And are you so bitter that you can’t tell I wasn’t making fun of British people–I was for a long time a student of British literature–but of the longstanding American habit of associating an authoritative air with a British accent? This has been a minor theme in comedy for a long time now….

    Los Angeles has always used the “need for incremental change” as an excuse to do nothing. As long as the assumption is that me must accommodate cars über alles, we will not revive the vitality that LA needs to keep from becoming a mechanized Calcutta in the future. An emphasis that borders on obsession with automobiles will kill our city.

    How many more homes and businesses should be bulldozed to make room for cars?

  7. Posted May 23, 2014 at 5:25 pm | Permalink

    Hello Rick: DnA would agree with your critique, if it were borne out by the facts. But a show featuring two new clean-energy cars, two vintage clean-energy cars and around 20 bikes, eBikes and other alternative transit concepts, as well as the presence of LADOT, Metro and the LACBC, does not equate to a car-biased event. Here is a more accurate description of the themes, goals and content of the event:

  8. Posted May 23, 2014 at 9:59 pm | Permalink

    Sorry, Ms, Anderton, but I don’t buy it. Twenty bikes, crammed into a back corner with the cars given pride of place, from the first display in the entrance hall to the first display in the event venue itself; three of the four panelists being car designers and “passionate car enthusiasts”; and, to add insult to injury, the article at the link you kindly provided you couldn’t even get my colleague TJ Flexer’s company name right: it’s “Orange 20 Bikes,” NOT “Core 20,” whatever that might be.

    Not just a windshield perspective, but a smeary windshield at that. Robocars are not the future of access In LA, or anywhere else. That is, if we actually want a future. DnA, for all its pomp, is just playing footsie with the past.

  9. Posted May 23, 2014 at 10:41 pm | Permalink

    Let’s get constructive, now, though: what would I, the Great Complainer, have done differently in your event? I’ll posit just one exhibit which I thought of off-the-cuff while eating yogurt in my kitchen just now, and which could have replaced the car in the entry hall….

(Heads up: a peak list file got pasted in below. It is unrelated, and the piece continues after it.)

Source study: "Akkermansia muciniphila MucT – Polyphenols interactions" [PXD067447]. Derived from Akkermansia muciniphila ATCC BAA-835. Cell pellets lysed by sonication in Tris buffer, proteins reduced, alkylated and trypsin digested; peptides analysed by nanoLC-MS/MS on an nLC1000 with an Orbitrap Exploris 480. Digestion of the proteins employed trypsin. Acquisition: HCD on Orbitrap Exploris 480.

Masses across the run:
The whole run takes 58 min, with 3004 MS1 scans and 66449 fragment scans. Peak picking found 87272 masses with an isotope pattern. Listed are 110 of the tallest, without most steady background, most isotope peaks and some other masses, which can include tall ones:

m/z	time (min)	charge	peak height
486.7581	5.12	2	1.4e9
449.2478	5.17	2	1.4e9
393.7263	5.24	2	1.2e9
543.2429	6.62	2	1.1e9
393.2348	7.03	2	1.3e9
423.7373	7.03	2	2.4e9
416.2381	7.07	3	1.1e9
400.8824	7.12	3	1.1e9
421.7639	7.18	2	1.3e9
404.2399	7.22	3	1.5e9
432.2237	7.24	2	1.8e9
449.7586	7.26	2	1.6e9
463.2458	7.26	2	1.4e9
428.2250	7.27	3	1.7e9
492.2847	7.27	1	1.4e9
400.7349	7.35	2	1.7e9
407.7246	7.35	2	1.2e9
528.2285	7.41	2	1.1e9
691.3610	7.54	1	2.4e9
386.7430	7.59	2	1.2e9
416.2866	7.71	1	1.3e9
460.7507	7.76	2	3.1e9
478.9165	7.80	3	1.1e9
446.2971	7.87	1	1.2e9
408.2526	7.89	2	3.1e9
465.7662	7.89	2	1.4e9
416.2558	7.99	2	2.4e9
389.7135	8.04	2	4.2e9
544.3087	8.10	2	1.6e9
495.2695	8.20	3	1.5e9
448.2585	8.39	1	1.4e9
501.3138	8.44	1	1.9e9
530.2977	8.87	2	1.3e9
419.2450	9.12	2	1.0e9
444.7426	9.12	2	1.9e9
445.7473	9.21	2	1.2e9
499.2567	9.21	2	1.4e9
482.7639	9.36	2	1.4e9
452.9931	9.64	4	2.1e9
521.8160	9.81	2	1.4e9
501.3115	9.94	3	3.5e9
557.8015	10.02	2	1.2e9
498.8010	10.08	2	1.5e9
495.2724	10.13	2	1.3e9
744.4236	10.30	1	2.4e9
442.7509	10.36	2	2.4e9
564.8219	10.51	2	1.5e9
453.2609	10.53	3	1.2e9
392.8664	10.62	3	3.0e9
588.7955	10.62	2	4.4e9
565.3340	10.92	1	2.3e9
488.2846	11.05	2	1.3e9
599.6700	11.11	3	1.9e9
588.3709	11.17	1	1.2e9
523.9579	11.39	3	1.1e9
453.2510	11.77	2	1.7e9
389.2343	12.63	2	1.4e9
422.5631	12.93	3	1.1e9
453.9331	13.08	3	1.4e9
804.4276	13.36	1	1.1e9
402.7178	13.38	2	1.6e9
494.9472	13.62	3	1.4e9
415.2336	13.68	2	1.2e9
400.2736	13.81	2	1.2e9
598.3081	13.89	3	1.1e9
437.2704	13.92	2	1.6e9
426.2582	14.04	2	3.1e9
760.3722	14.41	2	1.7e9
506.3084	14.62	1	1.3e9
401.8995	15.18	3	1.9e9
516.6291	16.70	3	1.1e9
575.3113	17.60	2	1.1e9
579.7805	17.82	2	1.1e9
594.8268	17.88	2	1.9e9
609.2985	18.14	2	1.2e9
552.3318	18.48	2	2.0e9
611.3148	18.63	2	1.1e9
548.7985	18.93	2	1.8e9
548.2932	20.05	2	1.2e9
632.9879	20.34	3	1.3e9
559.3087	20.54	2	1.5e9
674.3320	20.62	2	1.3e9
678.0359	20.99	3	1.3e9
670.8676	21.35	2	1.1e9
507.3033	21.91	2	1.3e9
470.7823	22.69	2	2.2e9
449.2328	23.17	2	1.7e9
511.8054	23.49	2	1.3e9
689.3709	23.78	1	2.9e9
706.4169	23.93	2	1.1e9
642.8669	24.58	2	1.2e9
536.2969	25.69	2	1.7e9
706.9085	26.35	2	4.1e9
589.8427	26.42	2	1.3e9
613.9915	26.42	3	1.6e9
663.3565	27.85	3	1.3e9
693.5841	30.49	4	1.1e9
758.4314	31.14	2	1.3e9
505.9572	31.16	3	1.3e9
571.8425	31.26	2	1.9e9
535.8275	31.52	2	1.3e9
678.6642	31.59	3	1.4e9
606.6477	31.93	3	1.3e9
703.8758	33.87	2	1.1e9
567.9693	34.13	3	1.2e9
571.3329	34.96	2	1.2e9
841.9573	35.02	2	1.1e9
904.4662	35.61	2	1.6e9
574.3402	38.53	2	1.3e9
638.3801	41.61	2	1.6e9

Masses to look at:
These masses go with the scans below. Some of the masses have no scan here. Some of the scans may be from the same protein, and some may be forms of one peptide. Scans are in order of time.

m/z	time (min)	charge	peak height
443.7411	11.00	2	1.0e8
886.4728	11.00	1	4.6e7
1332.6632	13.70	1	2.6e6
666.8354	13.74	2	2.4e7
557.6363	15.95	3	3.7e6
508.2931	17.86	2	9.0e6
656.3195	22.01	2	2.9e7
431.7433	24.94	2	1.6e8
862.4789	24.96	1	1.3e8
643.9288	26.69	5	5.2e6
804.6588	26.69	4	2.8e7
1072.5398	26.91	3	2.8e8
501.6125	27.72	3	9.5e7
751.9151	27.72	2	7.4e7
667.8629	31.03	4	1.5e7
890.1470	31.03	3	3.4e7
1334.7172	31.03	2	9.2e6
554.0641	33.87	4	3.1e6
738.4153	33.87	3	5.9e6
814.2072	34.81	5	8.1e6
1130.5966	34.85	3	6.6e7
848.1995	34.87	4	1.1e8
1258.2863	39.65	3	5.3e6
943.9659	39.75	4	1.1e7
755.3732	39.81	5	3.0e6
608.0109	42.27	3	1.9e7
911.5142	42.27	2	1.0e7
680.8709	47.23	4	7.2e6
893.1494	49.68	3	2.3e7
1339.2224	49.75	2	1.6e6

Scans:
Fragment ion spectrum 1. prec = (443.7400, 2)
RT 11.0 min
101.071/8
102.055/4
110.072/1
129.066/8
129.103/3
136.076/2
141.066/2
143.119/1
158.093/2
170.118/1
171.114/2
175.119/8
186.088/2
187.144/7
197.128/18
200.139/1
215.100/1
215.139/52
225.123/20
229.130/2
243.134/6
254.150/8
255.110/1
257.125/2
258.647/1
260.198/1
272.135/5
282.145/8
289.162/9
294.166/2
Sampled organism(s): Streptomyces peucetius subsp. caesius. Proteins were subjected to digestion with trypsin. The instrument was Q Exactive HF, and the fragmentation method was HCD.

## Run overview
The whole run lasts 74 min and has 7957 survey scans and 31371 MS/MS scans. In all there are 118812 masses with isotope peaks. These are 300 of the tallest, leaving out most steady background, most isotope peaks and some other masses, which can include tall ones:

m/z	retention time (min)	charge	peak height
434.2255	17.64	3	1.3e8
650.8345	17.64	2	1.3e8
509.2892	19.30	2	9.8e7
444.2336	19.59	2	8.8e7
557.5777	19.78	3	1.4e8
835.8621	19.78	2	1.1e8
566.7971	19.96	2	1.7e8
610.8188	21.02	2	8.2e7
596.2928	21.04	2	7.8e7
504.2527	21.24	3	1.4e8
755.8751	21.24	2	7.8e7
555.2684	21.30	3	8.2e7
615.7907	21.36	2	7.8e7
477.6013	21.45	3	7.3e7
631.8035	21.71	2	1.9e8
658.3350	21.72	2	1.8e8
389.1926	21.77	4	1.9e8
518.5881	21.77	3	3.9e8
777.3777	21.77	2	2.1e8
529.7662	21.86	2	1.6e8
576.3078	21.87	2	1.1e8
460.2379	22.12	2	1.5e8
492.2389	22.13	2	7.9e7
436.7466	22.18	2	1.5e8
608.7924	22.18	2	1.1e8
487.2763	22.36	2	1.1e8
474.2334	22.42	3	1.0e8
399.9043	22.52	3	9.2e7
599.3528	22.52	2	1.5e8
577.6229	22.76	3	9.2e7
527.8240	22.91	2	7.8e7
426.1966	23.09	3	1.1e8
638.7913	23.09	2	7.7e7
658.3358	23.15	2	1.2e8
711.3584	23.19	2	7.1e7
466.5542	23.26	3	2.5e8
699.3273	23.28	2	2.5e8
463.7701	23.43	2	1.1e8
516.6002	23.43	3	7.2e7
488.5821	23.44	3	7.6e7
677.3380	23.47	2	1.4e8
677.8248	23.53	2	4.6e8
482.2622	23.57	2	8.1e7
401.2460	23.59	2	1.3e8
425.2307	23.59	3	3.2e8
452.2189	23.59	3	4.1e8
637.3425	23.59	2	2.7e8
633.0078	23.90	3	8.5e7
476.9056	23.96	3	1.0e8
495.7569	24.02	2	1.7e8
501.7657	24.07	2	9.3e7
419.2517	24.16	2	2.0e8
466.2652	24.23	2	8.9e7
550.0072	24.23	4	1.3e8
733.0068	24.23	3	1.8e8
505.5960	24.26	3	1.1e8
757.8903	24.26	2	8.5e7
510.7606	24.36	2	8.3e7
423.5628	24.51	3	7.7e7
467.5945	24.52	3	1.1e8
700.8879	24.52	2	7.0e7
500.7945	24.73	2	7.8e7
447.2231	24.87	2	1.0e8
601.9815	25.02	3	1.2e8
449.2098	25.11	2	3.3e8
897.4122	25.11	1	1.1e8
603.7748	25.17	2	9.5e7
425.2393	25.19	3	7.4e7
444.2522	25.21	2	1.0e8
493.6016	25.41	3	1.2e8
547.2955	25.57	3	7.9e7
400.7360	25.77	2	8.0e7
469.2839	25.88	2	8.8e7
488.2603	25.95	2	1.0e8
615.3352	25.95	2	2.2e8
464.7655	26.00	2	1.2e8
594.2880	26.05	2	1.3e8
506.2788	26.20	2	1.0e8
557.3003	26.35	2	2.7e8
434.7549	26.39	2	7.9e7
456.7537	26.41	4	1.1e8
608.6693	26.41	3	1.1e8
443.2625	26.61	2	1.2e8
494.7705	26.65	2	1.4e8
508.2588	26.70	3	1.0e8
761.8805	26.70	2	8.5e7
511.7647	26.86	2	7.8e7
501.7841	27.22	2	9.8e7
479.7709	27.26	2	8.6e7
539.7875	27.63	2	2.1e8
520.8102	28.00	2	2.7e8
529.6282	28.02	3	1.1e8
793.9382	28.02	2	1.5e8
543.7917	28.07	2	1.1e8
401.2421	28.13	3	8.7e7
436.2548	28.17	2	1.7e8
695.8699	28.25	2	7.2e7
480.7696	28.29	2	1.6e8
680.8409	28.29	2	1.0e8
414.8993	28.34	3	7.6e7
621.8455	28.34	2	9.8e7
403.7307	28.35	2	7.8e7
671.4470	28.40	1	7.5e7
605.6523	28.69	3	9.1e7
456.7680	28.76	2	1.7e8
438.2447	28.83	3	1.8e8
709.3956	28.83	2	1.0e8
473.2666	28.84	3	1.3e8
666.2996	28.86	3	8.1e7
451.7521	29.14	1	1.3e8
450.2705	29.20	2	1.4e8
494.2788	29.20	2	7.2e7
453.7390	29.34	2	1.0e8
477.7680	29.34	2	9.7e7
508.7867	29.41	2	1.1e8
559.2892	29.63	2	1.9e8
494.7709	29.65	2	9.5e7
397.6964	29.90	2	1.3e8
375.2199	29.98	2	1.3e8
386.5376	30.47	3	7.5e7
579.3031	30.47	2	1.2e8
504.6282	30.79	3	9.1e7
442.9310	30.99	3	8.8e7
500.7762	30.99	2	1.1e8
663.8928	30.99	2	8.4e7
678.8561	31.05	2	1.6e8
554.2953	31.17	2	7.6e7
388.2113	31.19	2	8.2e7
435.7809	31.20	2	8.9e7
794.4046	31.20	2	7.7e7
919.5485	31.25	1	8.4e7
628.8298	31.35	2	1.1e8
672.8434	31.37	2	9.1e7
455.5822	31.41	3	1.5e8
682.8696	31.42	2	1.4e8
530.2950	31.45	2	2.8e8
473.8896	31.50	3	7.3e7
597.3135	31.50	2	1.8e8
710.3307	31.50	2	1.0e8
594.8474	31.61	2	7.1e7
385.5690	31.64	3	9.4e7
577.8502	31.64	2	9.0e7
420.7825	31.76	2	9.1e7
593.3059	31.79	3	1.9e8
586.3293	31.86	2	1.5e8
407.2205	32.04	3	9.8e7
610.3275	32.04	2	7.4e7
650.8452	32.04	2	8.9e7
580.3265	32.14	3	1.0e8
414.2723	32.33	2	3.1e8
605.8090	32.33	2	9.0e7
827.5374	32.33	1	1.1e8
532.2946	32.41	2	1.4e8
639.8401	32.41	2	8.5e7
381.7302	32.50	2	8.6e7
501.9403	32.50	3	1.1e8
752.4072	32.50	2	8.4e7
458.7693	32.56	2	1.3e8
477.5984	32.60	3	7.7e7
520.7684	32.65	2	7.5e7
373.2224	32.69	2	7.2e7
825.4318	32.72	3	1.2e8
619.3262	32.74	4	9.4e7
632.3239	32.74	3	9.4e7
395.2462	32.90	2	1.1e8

How about an interactive display showing all the mass transit routes in the city, and allowing visitors to play with it, putting in pairs of addresses to see how they could get from A to B via currently existing transit routes? This is less complicated technology than any car; in fact, cell phone apps routinely provide this service, though without the comprehensive full-area map I suggest. It could even have been structured so that visitors could “race” each other from point to point using different transit routes, since there are always options. (Indeed, I’ve found that with a bit of local knowledge I can often come up with quicker transit links than Metro’s own computers provide!) Simple analog versions of this concept have existed in every Paris and Tokyo subway station for decades; I’ve used them. It would not have been too difficult to make a grand, amusing, even “sexy” display that would show Angelenos the possibilites of car-free travel that exist right now in our city. Instead of focussing on yet more, though slightly-different, cars….

    That’s just one.

  10. Bob Davis
    Posted May 29, 2014 at 3:27 pm | Permalink

    Mr. Risemberg, are you the same writer who (quite a few years ago) blamed General Motors, et al. for causing the abandonment of “1400 light rail systems in the US”? If that was you, the statement gave you a “credibility gap”. In my library is a reprint of the 1924 McGraw Electric Railway Directory. There are less than a thousand railways listed, and this was near a high point in the electric railway industry. Regarding your “gilding of past forms that have repeatedly failed” comment–to some observers, especially those in the Streetsblog network, the privately owned and operated motor vehicle, is a bad idea, indeed, someone characterized the automobile as one of “History’s Worst Inventions”. But a look at any American community, other than maybe half a dozen older big cities like New York and Boston, will show that most people travel about in these maligned motorcars, and getting them to take up bicycling or public transit will be an uphill fight.